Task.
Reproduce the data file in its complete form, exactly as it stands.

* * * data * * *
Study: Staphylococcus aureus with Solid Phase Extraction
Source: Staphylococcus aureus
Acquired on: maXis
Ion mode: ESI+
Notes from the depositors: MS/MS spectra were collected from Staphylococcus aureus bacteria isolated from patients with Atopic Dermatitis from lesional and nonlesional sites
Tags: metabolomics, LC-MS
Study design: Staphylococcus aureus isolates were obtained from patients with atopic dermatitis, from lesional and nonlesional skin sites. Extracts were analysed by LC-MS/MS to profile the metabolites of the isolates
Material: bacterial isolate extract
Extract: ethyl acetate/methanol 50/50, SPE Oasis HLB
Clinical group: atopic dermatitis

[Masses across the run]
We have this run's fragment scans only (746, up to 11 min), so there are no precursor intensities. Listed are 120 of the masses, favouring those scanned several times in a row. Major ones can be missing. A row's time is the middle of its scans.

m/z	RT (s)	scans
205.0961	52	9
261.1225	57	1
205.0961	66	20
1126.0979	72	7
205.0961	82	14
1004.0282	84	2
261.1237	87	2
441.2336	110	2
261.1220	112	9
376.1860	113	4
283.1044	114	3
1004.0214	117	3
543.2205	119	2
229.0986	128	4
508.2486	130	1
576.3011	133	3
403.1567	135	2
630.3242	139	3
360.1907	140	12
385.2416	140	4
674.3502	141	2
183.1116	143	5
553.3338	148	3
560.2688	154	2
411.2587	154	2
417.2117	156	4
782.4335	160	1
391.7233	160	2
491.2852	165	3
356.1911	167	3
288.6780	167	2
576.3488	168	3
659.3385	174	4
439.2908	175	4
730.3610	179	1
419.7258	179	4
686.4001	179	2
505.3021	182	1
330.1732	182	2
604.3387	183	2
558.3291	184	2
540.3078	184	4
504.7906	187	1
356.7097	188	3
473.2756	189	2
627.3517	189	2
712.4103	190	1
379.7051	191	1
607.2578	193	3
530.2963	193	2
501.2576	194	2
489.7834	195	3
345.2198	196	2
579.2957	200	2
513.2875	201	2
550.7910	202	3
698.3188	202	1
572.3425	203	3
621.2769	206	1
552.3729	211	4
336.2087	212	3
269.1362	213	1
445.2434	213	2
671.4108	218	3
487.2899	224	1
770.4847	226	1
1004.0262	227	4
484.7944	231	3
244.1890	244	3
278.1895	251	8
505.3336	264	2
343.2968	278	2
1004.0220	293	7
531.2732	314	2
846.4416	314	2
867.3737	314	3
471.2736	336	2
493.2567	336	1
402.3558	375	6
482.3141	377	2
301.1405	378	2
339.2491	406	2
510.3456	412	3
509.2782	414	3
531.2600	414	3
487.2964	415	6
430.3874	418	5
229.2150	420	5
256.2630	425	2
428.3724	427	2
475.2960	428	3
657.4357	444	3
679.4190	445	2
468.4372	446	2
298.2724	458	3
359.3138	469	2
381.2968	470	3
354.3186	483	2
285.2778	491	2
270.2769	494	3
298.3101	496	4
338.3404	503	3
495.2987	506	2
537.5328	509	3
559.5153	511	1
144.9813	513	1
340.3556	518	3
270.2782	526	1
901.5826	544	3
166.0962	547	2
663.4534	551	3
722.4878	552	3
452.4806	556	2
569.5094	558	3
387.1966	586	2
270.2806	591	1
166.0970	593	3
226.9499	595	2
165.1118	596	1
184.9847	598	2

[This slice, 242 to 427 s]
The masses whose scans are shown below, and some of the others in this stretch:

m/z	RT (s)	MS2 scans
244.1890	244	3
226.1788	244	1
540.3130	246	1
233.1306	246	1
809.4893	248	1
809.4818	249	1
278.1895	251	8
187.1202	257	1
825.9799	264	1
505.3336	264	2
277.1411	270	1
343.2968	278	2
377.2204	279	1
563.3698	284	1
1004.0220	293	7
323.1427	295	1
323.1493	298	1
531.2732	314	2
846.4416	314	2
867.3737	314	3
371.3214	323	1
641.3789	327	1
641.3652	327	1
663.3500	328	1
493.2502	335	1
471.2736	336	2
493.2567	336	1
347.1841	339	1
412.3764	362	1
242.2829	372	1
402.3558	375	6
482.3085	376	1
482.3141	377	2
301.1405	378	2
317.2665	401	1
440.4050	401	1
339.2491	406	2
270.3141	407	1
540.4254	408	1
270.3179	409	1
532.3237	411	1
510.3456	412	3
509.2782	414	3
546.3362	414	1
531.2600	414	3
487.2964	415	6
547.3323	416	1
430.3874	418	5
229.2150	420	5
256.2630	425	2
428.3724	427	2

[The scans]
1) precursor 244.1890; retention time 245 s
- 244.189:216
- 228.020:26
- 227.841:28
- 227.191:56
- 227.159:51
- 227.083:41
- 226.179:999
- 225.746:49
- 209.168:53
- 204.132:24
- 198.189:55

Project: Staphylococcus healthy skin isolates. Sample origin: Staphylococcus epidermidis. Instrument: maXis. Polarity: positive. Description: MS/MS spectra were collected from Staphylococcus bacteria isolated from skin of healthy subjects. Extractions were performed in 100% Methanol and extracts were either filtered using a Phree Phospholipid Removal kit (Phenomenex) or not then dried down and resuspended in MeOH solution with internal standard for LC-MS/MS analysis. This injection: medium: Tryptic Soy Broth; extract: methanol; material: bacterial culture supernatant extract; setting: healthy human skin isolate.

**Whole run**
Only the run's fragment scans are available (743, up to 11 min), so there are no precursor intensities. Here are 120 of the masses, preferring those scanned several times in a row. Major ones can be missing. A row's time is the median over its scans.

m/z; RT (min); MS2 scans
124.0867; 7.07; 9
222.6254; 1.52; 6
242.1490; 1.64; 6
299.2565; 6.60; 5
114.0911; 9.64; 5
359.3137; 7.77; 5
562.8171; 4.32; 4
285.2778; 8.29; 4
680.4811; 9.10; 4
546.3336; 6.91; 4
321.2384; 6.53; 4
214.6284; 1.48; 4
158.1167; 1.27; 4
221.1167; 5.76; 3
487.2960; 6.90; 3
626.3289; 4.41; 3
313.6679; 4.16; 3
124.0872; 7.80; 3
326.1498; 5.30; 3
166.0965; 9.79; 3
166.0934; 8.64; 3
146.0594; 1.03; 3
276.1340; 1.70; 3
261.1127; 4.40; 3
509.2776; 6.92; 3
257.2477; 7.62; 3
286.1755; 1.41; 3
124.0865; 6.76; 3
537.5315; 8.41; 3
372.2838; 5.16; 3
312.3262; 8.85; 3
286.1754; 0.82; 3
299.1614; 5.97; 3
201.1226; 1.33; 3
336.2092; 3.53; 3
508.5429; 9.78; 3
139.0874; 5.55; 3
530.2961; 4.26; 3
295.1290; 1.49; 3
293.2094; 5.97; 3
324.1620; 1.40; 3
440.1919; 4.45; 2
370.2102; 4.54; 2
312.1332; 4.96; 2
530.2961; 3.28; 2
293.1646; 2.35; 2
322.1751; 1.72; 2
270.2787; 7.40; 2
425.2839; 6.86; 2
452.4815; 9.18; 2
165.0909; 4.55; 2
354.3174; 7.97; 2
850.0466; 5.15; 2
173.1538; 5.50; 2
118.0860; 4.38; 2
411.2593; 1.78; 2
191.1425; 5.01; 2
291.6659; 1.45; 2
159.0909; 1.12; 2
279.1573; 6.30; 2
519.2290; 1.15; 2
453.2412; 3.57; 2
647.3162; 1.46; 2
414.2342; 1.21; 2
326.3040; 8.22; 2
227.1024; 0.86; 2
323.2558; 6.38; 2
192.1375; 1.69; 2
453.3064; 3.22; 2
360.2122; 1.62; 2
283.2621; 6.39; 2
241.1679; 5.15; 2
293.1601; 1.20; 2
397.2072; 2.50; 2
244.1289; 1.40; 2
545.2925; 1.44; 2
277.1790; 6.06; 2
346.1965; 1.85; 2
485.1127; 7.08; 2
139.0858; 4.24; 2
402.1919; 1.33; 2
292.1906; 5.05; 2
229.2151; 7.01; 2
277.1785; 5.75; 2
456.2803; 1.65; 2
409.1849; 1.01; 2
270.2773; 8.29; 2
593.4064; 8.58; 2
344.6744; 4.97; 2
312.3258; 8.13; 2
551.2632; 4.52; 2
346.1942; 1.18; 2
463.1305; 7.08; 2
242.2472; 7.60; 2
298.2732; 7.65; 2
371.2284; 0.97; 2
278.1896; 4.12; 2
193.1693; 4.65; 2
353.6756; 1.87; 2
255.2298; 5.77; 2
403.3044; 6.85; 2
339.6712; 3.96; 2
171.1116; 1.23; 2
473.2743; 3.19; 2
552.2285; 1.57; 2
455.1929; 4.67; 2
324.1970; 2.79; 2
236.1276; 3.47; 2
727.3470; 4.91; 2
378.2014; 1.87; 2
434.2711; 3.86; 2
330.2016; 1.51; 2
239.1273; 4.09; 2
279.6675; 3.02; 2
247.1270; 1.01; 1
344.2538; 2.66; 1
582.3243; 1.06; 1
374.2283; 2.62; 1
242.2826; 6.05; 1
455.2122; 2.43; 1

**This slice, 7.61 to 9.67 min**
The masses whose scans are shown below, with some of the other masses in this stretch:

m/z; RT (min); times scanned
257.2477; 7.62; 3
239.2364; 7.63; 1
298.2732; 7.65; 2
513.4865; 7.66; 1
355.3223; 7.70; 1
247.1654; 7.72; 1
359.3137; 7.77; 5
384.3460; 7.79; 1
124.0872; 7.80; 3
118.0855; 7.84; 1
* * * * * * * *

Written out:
Study: Staphylococcus aureus with Solid Phase Extraction
Source: Staphylococcus aureus
Acquired on: maXis
Ion mode: ESI+
Notes from the depositors: MS/MS spectra were collected from Staphylococcus aureus bacteria isolated from patients with Atopic Dermatitis from lesional and nonlesional sites
Tags: metabolomics, LC-MS
Study design: Staphylococcus aureus isolates were obtained from patients with atopic dermatitis, from lesional and nonlesional skin sites. Extracts were analysed by LC-MS/MS to profile the metabolites of the isolates
Material: bacterial isolate extract
Extract: ethyl acetate/methanol 50/50, SPE Oasis HLB
Clinical group: atopic dermatitis

[Masses across the run]
We have this run's fragment scans only (746, up to 11 min), so there are no precursor intensities. Listed are 120 of the masses, favouring those scanned several times in a row. Major ones can be missing. A row's time is the middle of its scans.

m/z	RT (s)	scans
205.0961	52	9
261.1225	57	1
205.0961	66	20
1126.0979	72	7
205.0961	82	14
1004.0282	84	2
261.1237	87	2
441.2336	110	2
261.1220	112	9
376.1860	113	4
283.1044	114	3
1004.0214	117	3
543.2205	119	2
229.0986	128	4
508.2486	130	1
576.3011	133	3
403.1567	135	2
630.3242	139	3
360.1907	140	12
385.2416	140	4
674.3502	141	2
183.1116	143	5
553.3338	148	3
560.2688	154	2
411.2587	154	2
417.2117	156	4
782.4335	160	1
391.7233	160	2
491.2852	165	3
356.1911	167	3
288.6780	167	2
576.3488	168	3
659.3385	174	4
439.2908	175	4
730.3610	179	1
419.7258	179	4
686.4001	179	2
505.3021	182	1
330.1732	182	2
604.3387	183	2
558.3291	184	2
540.3078	184	4
504.7906	187	1
356.7097	188	3
473.2756	189	2
627.3517	189	2
712.4103	190	1
379.7051	191	1
607.2578	193	3
530.2963	193	2
501.2576	194	2
489.7834	195	3
345.2198	196	2
579.2957	200	2
513.2875	201	2
550.7910	202	3
698.3188	202	1
572.3425	203	3
621.2769	206	1
552.3729	211	4
336.2087	212	3
269.1362	213	1
445.2434	213	2
671.4108	218	3
487.2899	224	1
770.4847	226	1
1004.0262	227	4
484.7944	231	3
244.1890	244	3
278.1895	251	8
505.3336	264	2
343.2968	278	2
1004.0220	293	7
531.2732	314	2
846.4416	314	2
867.3737	314	3
471.2736	336	2
493.2567	336	1
402.3558	375	6
482.3141	377	2
301.1405	378	2
339.2491	406	2
510.3456	412	3
509.2782	414	3
531.2600	414	3
487.2964	415	6
430.3874	418	5
229.2150	420	5
256.2630	425	2
428.3724	427	2
475.2960	428	3
657.4357	444	3
679.4190	445	2
468.4372	446	2
298.2724	458	3
359.3138	469	2
381.2968	470	3
354.3186	483	2
285.2778	491	2
270.2769	494	3
298.3101	496	4
338.3404	503	3
495.2987	506	2
537.5328	509	3
559.5153	511	1
144.9813	513	1
340.3556	518	3
270.2782	526	1
901.5826	544	3
166.0962	547	2
663.4534	551	3
722.4878	552	3
452.4806	556	2
569.5094	558	3
387.1966	586	2
270.2806	591	1
166.0970	593	3
226.9499	595	2
165.1118	596	1
184.9847	598	2

[This slice, 242 to 427 s]
The masses whose scans are shown below, and some of the others in this stretch:

m/z	RT (s)	MS2 scans
244.1890	244	3
226.1788	244	1
540.3130	246	1
233.1306	246	1
809.4893	248	1
809.4818	249	1
278.1895	251	8
187.1202	257	1
825.9799	264	1
505.3336	264	2
277.1411	270	1
343.2968	278	2
377.2204	279	1
563.3698	284	1
1004.0220	293	7
323.1427	295	1
323.1493	298	1
531.2732	314	2
846.4416	314	2
867.3737	314	3
371.3214	323	1
641.3789	327	1
641.3652	327	1
663.3500	328	1
493.2502	335	1
471.2736	336	2
493.2567	336	1
347.1841	339	1
412.3764	362	1
242.2829	372	1
402.3558	375	6
482.3085	376	1
482.3141	377	2
301.1405	378	2
317.2665	401	1
440.4050	401	1
339.2491	406	2
270.3141	407	1
540.4254	408	1
270.3179	409	1
532.3237	411	1
510.3456	412	3
509.2782	414	3
546.3362	414	1
531.2600	414	3
487.2964	415	6
547.3323	416	1
430.3874	418	5
229.2150	420	5
256.2630	425	2
428.3724	427	2

[The scans]
1) precursor 244.1890; retention time 245 s
- 244.189:216
- 228.020:26
- 227.841:28
- 227.191:56
- 227.159:51
- 227.083:41
- 226.179:999
- 225.746:49
- 209.168:53
- 204.132:24
- 198.189:55

Project: Staphylococcus healthy skin isolates. Sample origin: Staphylococcus epidermidis. Instrument: maXis. Polarity: positive. Description: MS/MS spectra were collected from Staphylococcus bacteria isolated from skin of healthy subjects. Extractions were performed in 100% Methanol and extracts were either filtered using a Phree Phospholipid Removal kit (Phenomenex) or not then dried down and resuspended in MeOH solution with internal standard for LC-MS/MS analysis. This injection: medium: Tryptic Soy Broth; extract: methanol; material: bacterial culture supernatant extract; setting: healthy human skin isolate.

**Whole run**
Only the run's fragment scans are available (743, up to 11 min), so there are no precursor intensities. Here are 120 of the masses, preferring those scanned several times in a row. Major ones can be missing. A row's time is the median over its scans.

m/z; RT (min); MS2 scans
124.0867; 7.07; 9
222.6254; 1.52; 6
242.1490; 1.64; 6
299.2565; 6.60; 5
114.0911; 9.64; 5
359.3137; 7.77; 5
562.8171; 4.32; 4
285.2778; 8.29; 4
680.4811; 9.10; 4
546.3336; 6.91; 4
321.2384; 6.53; 4
214.6284; 1.48; 4
158.1167; 1.27; 4
221.1167; 5.76; 3
487.2960; 6.90; 3
626.3289; 4.41; 3
313.6679; 4.16; 3
124.0872; 7.80; 3
326.1498; 5.30; 3
166.0965; 9.79; 3
166.0934; 8.64; 3
146.0594; 1.03; 3
276.1340; 1.70; 3
261.1127; 4.40; 3
509.2776; 6.92; 3
257.2477; 7.62; 3
286.1755; 1.41; 3
124.0865; 6.76; 3
537.5315; 8.41; 3
372.2838; 5.16; 3
312.3262; 8.85; 3
286.1754; 0.82; 3
299.1614; 5.97; 3
201.1226; 1.33; 3
336.2092; 3.53; 3
508.5429; 9.78; 3
139.0874; 5.55; 3
530.2961; 4.26; 3
295.1290; 1.49; 3
293.2094; 5.97; 3
324.1620; 1.40; 3
440.1919; 4.45; 2
370.2102; 4.54; 2
312.1332; 4.96; 2
530.2961; 3.28; 2
293.1646; 2.35; 2
322.1751; 1.72; 2
270.2787; 7.40; 2
425.2839; 6.86; 2
452.4815; 9.18; 2
165.0909; 4.55; 2
354.3174; 7.97; 2
850.0466; 5.15; 2
173.1538; 5.50; 2
118.0860; 4.38; 2
411.2593; 1.78; 2
191.1425; 5.01; 2
291.6659; 1.45; 2
159.0909; 1.12; 2
279.1573; 6.30; 2
519.2290; 1.15; 2
453.2412; 3.57; 2
647.3162; 1.46; 2
414.2342; 1.21; 2
326.3040; 8.22; 2
227.1024; 0.86; 2
323.2558; 6.38; 2
192.1375; 1.69; 2
453.3064; 3.22; 2
360.2122; 1.62; 2
283.2621; 6.39; 2
241.1679; 5.15; 2
293.1601; 1.20; 2
397.2072; 2.50; 2
244.1289; 1.40; 2
545.2925; 1.44; 2
277.1790; 6.06; 2
346.1965; 1.85; 2
485.1127; 7.08; 2
139.0858; 4.24; 2
402.1919; 1.33; 2
292.1906; 5.05; 2
229.2151; 7.01; 2
277.1785; 5.75; 2
456.2803; 1.65; 2
409.1849; 1.01; 2
270.2773; 8.29; 2
593.4064; 8.58; 2
344.6744; 4.97; 2
312.3258; 8.13; 2
551.2632; 4.52; 2
346.1942; 1.18; 2
463.1305; 7.08; 2
242.2472; 7.60; 2
298.2732; 7.65; 2
371.2284; 0.97; 2
278.1896; 4.12; 2
193.1693; 4.65; 2
353.6756; 1.87; 2
255.2298; 5.77; 2
403.3044; 6.85; 2
339.6712; 3.96; 2
171.1116; 1.23; 2
473.2743; 3.19; 2
552.2285; 1.57; 2
455.1929; 4.67; 2
324.1970; 2.79; 2
236.1276; 3.47; 2
727.3470; 4.91; 2
378.2014; 1.87; 2
434.2711; 3.86; 2
330.2016; 1.51; 2
239.1273; 4.09; 2
279.6675; 3.02; 2
247.1270; 1.01; 1
344.2538; 2.66; 1
582.3243; 1.06; 1
374.2283; 2.62; 1
242.2826; 6.05; 1
455.2122; 2.43; 1

**This slice, 7.61 to 9.67 min**
The masses whose scans are shown below, with some of the other masses in this stretch:

m/z; RT (min); times scanned
257.2477; 7.62; 3
239.2364; 7.63; 1
298.2732; 7.65; 2
513.4865; 7.66; 1
355.3223; 7.70; 1
247.1654; 7.72; 1
359.3137; 7.77; 5
384.3460; 7.79; 1
124.0872; 7.80; 3
118.0855; 7.84; 1